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High-Throughput Oil-Encapsulated Nanodroplet Crystallisation for Organic-Soluble Small Molecule Structure Elucidation and Polymorph Screening

23 Pages Posted: 5 Jan 2020 Sneak Peek Status: Review Complete

See all articles by Andrew Tyler

Andrew Tyler

University of Newcastle, School of Natural and Environmental Sciences, Department of Chemistry

Ronnie Ragbirsingh

University of Newcastle, School of Natural and Environmental Sciences, Department of Chemistry

Charles James McMonagle

University of Newcastle, School of Natural and Environmental Sciences, Department of Chemistry

Paul Gordon Waddell

University of Newcastle, School of Natural and Environmental Sciences, Department of Chemistry

Sarah Elizabeth Heaps

University of Newcastle - School of Mathematics, Statistics and Physics

Jonathan William Steed

Durham University - Department of Chemistry

Paul Thaw

TTP Labtech Ltd.

Michael John Hall

University of Newcastle, School of Natural and Environmental Sciences, Department of Chemistry

Michael Richard Probert

University of Newcastle, School of Natural and Environmental Sciences, Department of Chemistry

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Abstract

Single crystal X-ray diffraction analysis (SCXRD) constitutes a universal approach for the elucidation of molecular structure and for the study of crystalline forms. However, the discovery of viable crystallisation conditions remains both experimentally challenging and resource intensive, in time and quantity of analyte(s). We report a robot-assisted, high-throughput method for the crystallisation of organic-soluble small molecules, employing only micrograms of analyte per experiment. This allows hundreds of crystallisation conditions to be screened in parallel, with minimal overall sample requirements. Crystals suitable for SCXRD analysis are grown from nanolitre droplets of a solution of analyte in organic solvent(s), each of which is encapsulated within an inert oil to control the rate of solvent loss. This encapsulated nanodroplet crystallisation methodology can also be used in the search for new crystal forms, as exemplified through both our discovery of a new (thirteenth) polymorph of the olanzapine precursor ROY and the SCXRD analysis of the “uncrystallisable” agrochemical dithianon.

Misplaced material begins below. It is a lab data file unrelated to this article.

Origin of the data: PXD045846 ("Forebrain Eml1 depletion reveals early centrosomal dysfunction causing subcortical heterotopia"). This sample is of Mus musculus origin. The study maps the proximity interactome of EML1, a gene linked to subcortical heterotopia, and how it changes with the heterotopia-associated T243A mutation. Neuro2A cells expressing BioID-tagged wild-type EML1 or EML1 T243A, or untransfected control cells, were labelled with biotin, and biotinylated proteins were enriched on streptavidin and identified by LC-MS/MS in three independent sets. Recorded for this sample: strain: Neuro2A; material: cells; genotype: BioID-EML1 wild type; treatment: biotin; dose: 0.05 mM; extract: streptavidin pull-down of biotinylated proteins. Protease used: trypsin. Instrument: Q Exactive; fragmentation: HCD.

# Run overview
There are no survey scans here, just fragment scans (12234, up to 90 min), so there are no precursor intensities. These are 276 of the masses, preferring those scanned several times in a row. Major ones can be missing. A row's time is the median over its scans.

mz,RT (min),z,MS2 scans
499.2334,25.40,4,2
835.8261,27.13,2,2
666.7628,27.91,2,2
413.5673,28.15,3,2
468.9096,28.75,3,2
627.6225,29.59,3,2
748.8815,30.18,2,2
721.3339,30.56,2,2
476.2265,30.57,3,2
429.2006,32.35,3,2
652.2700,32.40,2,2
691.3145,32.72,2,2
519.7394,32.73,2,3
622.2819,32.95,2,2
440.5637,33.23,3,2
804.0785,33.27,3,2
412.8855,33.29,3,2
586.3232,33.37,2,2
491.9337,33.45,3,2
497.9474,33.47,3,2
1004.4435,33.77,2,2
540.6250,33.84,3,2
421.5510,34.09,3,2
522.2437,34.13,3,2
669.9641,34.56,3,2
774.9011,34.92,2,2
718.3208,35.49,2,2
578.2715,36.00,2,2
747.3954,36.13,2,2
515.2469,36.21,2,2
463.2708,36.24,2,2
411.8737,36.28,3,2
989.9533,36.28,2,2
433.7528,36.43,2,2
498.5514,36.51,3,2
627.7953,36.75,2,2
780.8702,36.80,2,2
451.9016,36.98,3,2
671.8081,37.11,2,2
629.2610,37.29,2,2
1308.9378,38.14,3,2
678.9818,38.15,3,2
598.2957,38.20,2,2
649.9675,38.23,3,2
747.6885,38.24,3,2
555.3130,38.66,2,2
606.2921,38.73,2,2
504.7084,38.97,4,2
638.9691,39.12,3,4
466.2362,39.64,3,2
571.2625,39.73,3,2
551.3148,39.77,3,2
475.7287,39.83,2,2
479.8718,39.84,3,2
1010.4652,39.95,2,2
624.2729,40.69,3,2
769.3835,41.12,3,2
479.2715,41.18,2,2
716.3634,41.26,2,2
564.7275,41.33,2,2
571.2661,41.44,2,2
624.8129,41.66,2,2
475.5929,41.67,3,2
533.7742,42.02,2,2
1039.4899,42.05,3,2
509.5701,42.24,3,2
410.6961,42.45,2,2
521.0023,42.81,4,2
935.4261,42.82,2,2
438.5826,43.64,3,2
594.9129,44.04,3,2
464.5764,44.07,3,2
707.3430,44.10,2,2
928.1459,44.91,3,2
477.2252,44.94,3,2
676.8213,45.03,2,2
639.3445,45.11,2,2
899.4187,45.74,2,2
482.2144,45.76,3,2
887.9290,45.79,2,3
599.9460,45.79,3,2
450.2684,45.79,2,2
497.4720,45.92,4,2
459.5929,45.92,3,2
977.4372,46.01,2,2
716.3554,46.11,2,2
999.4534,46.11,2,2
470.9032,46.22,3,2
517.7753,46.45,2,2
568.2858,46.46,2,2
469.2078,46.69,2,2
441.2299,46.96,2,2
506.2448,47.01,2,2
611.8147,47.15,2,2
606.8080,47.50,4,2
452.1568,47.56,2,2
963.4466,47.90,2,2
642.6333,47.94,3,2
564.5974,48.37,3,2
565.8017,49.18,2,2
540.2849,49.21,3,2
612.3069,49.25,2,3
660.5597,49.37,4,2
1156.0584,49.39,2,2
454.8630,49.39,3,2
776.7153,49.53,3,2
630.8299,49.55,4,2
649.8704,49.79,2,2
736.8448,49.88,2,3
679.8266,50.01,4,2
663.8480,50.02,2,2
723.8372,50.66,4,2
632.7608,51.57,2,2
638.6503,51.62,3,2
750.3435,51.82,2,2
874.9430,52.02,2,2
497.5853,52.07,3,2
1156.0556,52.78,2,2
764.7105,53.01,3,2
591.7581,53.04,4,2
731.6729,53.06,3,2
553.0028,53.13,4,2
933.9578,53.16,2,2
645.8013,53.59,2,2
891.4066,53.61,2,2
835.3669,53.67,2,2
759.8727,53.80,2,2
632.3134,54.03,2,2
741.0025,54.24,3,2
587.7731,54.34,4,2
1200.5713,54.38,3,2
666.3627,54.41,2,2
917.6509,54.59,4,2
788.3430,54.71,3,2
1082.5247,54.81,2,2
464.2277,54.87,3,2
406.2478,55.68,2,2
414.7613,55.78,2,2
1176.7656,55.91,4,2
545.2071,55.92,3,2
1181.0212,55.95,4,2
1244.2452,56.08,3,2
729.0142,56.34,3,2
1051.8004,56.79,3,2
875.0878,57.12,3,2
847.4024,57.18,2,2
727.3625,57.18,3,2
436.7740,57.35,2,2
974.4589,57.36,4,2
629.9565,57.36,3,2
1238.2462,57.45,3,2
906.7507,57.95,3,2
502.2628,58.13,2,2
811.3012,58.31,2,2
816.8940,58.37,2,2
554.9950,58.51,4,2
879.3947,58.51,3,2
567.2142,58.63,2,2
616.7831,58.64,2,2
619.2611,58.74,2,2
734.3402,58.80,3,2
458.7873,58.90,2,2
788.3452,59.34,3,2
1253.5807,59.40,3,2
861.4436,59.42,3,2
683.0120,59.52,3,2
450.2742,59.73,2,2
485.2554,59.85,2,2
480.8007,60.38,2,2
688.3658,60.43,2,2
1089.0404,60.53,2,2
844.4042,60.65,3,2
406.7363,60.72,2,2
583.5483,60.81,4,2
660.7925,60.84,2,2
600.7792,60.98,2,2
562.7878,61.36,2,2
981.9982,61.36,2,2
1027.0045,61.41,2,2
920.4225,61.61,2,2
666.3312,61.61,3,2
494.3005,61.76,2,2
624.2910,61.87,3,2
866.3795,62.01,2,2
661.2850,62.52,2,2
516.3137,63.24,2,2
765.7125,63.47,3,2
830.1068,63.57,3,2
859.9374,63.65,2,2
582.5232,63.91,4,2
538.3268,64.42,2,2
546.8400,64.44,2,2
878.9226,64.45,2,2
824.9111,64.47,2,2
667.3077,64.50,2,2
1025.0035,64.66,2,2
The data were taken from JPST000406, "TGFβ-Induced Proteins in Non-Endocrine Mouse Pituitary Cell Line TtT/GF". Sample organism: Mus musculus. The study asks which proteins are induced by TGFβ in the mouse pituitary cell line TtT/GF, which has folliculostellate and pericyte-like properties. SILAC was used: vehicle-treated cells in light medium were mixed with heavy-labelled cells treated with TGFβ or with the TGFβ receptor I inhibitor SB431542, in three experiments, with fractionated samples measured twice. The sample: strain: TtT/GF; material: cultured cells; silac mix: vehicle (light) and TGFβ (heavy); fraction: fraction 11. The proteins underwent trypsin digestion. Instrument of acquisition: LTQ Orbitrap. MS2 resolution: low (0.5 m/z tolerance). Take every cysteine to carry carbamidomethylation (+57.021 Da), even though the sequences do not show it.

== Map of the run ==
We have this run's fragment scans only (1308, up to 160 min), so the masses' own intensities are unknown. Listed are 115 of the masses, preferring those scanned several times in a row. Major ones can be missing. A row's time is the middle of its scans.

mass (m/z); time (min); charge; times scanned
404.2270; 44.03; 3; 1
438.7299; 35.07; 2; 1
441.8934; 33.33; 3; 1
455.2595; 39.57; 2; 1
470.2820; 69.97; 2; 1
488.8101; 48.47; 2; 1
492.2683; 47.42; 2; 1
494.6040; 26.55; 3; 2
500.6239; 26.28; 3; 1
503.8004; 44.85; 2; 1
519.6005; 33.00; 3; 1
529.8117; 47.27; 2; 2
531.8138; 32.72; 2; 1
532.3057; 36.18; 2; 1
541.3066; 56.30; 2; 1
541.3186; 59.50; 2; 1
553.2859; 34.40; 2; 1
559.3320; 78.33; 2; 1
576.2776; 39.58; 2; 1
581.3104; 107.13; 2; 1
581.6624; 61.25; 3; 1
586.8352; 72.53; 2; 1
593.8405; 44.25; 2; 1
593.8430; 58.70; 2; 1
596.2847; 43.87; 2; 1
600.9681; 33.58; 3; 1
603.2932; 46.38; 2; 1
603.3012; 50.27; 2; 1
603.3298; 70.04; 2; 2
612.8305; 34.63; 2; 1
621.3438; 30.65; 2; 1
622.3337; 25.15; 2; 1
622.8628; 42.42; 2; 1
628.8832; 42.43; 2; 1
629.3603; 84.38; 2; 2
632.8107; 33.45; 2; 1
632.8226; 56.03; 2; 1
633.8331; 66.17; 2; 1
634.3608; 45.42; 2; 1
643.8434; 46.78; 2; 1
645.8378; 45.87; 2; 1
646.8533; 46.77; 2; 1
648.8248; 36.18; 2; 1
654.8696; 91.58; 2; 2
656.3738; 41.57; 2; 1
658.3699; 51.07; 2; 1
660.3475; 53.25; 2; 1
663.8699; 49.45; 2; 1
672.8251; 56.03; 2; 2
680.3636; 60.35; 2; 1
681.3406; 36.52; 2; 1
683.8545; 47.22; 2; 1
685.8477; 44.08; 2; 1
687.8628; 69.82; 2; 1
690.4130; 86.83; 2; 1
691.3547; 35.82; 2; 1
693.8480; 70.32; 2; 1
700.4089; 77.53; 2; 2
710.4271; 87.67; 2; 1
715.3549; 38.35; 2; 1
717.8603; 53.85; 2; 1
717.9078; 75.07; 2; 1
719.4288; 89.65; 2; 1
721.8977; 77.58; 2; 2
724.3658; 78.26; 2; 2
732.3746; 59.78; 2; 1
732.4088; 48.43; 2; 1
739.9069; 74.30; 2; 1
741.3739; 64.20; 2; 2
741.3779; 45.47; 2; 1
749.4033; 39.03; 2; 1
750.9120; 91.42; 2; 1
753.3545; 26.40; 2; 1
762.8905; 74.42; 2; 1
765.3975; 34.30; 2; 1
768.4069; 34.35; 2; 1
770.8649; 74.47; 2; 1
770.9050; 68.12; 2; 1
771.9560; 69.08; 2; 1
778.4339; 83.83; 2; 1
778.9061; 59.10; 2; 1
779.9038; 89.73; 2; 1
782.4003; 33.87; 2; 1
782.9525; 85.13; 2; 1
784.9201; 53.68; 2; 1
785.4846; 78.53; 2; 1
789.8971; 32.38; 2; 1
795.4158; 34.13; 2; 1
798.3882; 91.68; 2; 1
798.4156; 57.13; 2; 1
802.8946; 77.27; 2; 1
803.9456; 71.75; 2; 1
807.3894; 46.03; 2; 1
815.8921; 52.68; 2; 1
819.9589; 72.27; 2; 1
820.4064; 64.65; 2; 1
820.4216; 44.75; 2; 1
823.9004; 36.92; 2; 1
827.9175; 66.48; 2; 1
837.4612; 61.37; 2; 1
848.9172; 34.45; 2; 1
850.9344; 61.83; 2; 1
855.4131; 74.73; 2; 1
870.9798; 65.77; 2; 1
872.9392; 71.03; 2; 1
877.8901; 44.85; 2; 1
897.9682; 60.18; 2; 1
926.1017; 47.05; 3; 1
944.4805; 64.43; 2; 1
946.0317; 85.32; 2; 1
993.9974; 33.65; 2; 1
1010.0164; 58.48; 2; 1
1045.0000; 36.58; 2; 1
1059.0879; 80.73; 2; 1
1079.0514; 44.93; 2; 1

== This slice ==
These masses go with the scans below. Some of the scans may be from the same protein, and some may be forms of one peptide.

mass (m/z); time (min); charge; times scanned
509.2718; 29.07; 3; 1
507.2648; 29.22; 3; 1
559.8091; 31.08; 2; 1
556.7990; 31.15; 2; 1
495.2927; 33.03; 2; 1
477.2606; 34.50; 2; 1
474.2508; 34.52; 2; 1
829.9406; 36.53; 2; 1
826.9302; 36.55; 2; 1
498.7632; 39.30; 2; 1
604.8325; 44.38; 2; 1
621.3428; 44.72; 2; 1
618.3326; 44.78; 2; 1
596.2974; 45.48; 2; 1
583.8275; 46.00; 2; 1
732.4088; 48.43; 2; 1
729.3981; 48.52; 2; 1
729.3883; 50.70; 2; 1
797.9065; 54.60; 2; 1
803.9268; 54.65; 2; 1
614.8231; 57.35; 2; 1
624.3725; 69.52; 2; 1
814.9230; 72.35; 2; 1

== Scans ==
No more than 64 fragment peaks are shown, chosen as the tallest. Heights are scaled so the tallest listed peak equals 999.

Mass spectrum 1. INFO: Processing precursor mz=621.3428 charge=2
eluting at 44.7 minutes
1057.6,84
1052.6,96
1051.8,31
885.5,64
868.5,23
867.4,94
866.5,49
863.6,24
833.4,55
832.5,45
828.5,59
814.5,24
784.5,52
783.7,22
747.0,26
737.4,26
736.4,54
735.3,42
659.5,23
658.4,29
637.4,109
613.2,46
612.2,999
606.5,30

Keywords: crystallisation, single crystal X-ray diffraction, ENaCt, polymorph, ROY, dithianon, uncrystallisable

Suggested Citation

Tyler, Andrew and Ragbirsingh, Ronnie and McMonagle, Charles James and Waddell, Paul Gordon and Heaps, Sarah Elizabeth and Steed, Jonathan William and Thaw, Paul and Hall, Michael John and Probert, Michael Richard, High-Throughput Oil-Encapsulated Nanodroplet Crystallisation for Organic-Soluble Small Molecule Structure Elucidation and Polymorph Screening (December 27, 2019). CHEMJOURNAL-D-19-01297. Available at SSRN: https://ssrn.com/abstract=3509916 or http://dx.doi.org/10.2139/ssrn.3509916
This is a paper under consideration at Cell Press and has not been peer-reviewed.

Andrew Tyler

University of Newcastle, School of Natural and Environmental Sciences, Department of Chemistry ( email )

Newcastle on Tyne
United Kingdom

Ronnie Ragbirsingh

University of Newcastle, School of Natural and Environmental Sciences, Department of Chemistry ( email )

Newcastle on Tyne
United Kingdom

Charles James McMonagle

University of Newcastle, School of Natural and Environmental Sciences, Department of Chemistry ( email )

Newcastle on Tyne
United Kingdom

Paul Gordon Waddell

University of Newcastle, School of Natural and Environmental Sciences, Department of Chemistry ( email )

Newcastle on Tyne
United Kingdom

Sarah Elizabeth Heaps

University of Newcastle - School of Mathematics, Statistics and Physics ( email )

Newcastle on Tyne
United Kingdom

Jonathan William Steed

Durham University - Department of Chemistry ( email )

Old Elvet
Mill Hill Lane
Durham, DH1 3HP
United Kingdom

Paul Thaw

TTP Labtech Ltd. ( email )

Melbourn
United Kingdom

Michael John Hall (Contact Author)

University of Newcastle, School of Natural and Environmental Sciences, Department of Chemistry ( email )

Newcastle on Tyne
United Kingdom

Michael Richard Probert

University of Newcastle, School of Natural and Environmental Sciences, Department of Chemistry ( email )

Newcastle on Tyne
United Kingdom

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